18
Sep
2013

Evolutionary change needed in higher education

by Andrew Norton


Published by The Australian, Higher Education page 28, Wednesday 18 September 2013

In his February speech to Universities Australia, Tony Abbott promised “relative policy stability” for higher education. There is little reason to doubt this broad intention. In opposition, the Liberals supported Labor’s key reforms, the demand-driven funding system and the national regulator. Liberal statements on international students, research priorities and study abroad differ from Labor in detail rather than broad direction.

But conservatives have long argued that prudent changes can enhance stability. Evolution can avoid the need for radical reforms. Abbott recognised pressures for change by appointing Liberal MP Alan Tudge to chair a backbench committee on online higher education. Tudge’s newspaper articles set out a reform agenda that could help the system adapt to new students, technologies and business models. Much of this requires reform of the higher education standards enforced by Tertiary Education Quality and Standards Agency.

As the recent red-tape review showed, there is widespread sector support for less prescriptive higher education regulation. Most university leaders are more concerned about compliance costs than the principles behind current regulation. But Jane den Hollander and Jim Barber, vice-chancellors of Deakin University and the University of New England, who are already trying out new ways of delivering higher education, have called for new rules.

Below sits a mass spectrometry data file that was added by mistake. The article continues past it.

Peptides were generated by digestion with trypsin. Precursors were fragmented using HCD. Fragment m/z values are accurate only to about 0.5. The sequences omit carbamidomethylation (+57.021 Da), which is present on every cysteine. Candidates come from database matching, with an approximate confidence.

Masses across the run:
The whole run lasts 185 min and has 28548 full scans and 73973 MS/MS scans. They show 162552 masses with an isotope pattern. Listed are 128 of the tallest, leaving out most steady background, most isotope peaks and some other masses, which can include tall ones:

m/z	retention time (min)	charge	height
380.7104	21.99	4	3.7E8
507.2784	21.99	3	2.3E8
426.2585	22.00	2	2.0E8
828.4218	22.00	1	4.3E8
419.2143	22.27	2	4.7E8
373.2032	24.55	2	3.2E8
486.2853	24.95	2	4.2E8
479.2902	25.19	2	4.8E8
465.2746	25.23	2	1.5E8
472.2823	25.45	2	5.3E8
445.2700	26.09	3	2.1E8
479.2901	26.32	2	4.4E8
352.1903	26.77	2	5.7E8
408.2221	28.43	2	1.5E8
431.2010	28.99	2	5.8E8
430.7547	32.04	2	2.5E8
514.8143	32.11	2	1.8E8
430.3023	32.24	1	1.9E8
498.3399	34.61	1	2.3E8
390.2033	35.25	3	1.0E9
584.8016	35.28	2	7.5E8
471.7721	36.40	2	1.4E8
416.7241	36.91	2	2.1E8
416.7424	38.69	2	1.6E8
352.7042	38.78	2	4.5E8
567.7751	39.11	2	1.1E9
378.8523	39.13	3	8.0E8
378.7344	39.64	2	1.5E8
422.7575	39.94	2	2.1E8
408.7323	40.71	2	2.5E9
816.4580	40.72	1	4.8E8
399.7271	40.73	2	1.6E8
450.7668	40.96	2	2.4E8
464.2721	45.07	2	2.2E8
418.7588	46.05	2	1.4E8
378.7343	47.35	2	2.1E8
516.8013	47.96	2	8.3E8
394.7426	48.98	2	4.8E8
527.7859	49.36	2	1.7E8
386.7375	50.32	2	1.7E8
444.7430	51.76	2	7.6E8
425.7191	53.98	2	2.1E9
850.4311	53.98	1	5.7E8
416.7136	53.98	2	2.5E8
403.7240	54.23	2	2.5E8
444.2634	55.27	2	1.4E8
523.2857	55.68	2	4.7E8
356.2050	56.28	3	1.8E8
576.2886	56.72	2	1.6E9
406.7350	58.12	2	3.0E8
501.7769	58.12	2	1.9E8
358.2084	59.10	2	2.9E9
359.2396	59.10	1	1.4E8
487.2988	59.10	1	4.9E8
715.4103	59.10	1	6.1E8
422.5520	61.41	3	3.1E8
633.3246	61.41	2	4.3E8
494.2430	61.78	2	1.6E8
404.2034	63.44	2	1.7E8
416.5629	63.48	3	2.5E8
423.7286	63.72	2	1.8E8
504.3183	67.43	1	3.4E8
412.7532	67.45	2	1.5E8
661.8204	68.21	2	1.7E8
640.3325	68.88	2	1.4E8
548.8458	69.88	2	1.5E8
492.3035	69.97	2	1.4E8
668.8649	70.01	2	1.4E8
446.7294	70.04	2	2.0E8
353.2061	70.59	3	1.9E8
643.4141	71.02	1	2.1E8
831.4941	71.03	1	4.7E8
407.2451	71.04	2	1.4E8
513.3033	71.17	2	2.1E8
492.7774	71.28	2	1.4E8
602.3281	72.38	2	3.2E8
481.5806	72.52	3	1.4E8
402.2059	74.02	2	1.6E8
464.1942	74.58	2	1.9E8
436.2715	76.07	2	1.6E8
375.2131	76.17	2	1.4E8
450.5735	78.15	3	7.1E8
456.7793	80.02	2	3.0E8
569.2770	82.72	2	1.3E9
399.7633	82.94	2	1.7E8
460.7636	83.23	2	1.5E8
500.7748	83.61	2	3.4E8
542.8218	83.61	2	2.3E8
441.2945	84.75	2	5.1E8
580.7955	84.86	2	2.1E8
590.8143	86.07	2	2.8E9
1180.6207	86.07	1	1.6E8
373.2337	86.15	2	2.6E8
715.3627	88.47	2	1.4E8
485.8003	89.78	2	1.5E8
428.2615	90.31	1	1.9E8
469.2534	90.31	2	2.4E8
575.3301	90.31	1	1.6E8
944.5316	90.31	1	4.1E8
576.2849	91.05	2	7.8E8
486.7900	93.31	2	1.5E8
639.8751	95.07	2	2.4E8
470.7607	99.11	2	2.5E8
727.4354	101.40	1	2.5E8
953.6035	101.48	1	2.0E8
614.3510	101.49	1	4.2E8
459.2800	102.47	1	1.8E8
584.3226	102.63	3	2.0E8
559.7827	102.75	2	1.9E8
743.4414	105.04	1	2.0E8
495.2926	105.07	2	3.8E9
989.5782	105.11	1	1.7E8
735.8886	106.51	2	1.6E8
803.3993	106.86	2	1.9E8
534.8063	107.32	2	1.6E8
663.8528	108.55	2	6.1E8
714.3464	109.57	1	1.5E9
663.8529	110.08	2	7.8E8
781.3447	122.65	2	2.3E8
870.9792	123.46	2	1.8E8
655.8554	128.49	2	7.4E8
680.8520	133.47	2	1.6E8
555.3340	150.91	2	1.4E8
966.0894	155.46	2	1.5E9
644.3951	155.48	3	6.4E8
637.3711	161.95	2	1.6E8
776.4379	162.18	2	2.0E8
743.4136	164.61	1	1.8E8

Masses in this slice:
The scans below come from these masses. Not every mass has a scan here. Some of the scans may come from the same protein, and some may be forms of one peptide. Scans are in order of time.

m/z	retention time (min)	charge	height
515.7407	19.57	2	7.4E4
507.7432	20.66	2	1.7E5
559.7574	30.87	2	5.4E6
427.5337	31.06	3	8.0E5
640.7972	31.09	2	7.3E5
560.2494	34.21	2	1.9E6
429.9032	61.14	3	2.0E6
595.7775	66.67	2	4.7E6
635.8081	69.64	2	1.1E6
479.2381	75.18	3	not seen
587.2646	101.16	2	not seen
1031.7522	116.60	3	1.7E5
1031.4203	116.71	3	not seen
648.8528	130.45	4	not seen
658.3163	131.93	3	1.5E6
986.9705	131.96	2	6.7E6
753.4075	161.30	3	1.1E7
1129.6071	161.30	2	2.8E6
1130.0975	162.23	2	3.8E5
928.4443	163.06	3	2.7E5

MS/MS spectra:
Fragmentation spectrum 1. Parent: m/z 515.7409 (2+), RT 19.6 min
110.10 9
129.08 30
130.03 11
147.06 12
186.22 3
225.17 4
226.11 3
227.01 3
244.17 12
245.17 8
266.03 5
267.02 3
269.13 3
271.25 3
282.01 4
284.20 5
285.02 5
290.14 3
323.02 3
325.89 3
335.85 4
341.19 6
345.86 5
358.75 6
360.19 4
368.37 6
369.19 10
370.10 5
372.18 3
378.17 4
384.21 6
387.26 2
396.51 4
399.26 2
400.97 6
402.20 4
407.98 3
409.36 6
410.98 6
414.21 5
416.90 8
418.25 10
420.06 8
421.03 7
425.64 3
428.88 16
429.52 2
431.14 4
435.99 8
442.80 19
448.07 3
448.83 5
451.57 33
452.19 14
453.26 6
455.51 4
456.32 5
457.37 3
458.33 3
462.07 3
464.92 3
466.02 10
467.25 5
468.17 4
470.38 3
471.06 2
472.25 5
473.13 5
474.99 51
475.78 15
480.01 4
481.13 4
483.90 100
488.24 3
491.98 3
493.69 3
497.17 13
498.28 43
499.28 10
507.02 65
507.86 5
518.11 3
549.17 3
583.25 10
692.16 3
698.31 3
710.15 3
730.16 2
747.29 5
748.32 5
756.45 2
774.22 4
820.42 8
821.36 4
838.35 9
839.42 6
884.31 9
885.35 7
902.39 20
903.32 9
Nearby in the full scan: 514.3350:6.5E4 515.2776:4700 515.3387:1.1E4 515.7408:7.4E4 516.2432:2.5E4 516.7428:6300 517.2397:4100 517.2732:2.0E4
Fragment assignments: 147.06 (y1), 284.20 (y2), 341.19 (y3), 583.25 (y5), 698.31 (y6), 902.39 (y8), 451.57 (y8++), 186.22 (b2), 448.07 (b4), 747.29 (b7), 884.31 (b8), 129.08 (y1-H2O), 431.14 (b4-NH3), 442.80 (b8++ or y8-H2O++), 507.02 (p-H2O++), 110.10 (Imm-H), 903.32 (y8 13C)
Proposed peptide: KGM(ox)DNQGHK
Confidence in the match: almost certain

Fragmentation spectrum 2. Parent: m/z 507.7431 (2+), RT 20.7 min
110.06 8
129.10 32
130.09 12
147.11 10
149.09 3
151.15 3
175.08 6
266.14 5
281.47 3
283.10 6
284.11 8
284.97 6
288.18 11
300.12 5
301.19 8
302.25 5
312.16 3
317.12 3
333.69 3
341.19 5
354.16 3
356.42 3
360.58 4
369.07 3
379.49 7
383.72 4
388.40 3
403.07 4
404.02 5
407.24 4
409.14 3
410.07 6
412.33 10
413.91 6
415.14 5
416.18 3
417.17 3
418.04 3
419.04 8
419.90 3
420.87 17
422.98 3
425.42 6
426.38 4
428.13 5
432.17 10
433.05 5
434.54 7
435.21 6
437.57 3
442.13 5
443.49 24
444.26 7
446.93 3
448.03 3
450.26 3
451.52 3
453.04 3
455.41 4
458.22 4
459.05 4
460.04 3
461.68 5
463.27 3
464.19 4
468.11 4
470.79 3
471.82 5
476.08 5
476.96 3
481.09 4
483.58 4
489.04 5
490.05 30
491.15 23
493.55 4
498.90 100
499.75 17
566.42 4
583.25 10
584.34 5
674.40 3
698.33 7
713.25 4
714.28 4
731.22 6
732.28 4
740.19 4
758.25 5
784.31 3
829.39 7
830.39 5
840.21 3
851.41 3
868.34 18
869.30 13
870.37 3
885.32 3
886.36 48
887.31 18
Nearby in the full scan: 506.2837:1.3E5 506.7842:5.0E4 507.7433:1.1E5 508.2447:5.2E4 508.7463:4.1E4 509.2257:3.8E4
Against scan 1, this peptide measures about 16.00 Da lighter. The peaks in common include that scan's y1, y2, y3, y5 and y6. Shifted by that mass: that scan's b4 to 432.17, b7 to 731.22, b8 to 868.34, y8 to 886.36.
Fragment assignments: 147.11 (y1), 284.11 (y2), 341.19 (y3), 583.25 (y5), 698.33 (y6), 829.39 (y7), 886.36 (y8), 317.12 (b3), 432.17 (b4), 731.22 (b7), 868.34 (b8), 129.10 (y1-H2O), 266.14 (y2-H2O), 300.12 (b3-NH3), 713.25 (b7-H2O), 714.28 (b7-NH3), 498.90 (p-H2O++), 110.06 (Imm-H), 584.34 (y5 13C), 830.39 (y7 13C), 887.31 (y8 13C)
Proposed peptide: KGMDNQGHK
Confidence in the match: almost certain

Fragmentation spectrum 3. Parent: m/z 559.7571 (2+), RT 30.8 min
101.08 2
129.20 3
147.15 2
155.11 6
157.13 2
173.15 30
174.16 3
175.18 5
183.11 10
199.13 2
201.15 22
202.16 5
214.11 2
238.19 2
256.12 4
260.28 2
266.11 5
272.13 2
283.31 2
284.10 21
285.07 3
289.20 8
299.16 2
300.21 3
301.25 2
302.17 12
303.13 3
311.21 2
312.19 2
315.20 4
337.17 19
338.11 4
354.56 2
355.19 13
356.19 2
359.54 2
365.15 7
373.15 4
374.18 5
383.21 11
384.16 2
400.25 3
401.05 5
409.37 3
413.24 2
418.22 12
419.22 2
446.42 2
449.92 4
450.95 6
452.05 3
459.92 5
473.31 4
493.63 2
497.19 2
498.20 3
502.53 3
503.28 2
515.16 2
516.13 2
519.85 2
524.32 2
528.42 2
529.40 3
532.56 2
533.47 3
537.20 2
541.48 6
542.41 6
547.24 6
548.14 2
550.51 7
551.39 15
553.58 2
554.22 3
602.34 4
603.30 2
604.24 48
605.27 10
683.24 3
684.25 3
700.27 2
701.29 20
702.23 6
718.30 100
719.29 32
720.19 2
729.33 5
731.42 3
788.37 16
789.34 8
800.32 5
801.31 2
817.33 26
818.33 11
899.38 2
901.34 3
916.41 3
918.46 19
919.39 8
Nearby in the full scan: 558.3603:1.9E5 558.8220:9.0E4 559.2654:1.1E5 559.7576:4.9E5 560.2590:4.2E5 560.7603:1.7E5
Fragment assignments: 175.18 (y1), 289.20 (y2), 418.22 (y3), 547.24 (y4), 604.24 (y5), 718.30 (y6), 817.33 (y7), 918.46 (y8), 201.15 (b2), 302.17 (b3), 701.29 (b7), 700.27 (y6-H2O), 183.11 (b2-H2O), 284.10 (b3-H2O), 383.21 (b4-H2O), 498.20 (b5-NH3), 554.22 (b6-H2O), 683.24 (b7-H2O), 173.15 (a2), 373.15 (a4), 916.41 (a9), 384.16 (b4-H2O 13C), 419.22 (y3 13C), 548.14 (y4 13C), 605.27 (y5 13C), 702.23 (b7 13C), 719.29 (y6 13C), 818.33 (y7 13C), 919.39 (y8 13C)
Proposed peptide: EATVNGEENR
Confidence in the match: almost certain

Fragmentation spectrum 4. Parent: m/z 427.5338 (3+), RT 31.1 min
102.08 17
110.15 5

The new minister will have an early opportunity to revise the standards. The Higher Education Standards Panel is due to report later this year on revising the requirements all higher education providers must meet. They have said they intend to focus on outputs and outcomes rather than processes wherever possible. Their report should give scope to start a reform process. More flexible standards would permit new higher education services, but reforms to the funding system would encourage their spread. Only public universities can participate directly in the demand-driven system, so any other higher education provider must compete against rivals that enjoy significant per student subsidies.

With spending on the main tuition subsidy program forecast to hit $7 billion in 2016-17, an increase of more than 50 per cent since the demand-driven system was announced, fiscal caution is understandable. Yet opening up the system may not be as expensive as it seems. Using 2012 student numbers, it would cost about $250 million to give tuition subsidies to undergraduate students currently enrolled outside the public universities. Many of the affected higher education providers would probably stay outside the government-supported system as it stands.

To compete successfully with the public universities, Bond University and most non-university higher education providers have done so with strong product differentiation rather than price competition. They typically offer small classes that cannot be delivered on commonwealth-supported place revenues. A report commissioned by the Australian Council for Private Education and Training showed that private higher education providers could lose $50 million in revenue if they swapped full-fee places for commonwealth-supported places.

The deals public universities are doing with other organisations to deliver commonwealth-supported places show that new ventures are possible.

Reforming higher education standards and opening up the funding system would not cost large amounts in the forward estimates period, and would not create any significant instability. Both are sensible evolutionary measures that would help Australia’s higher education system adapt to changes already under way.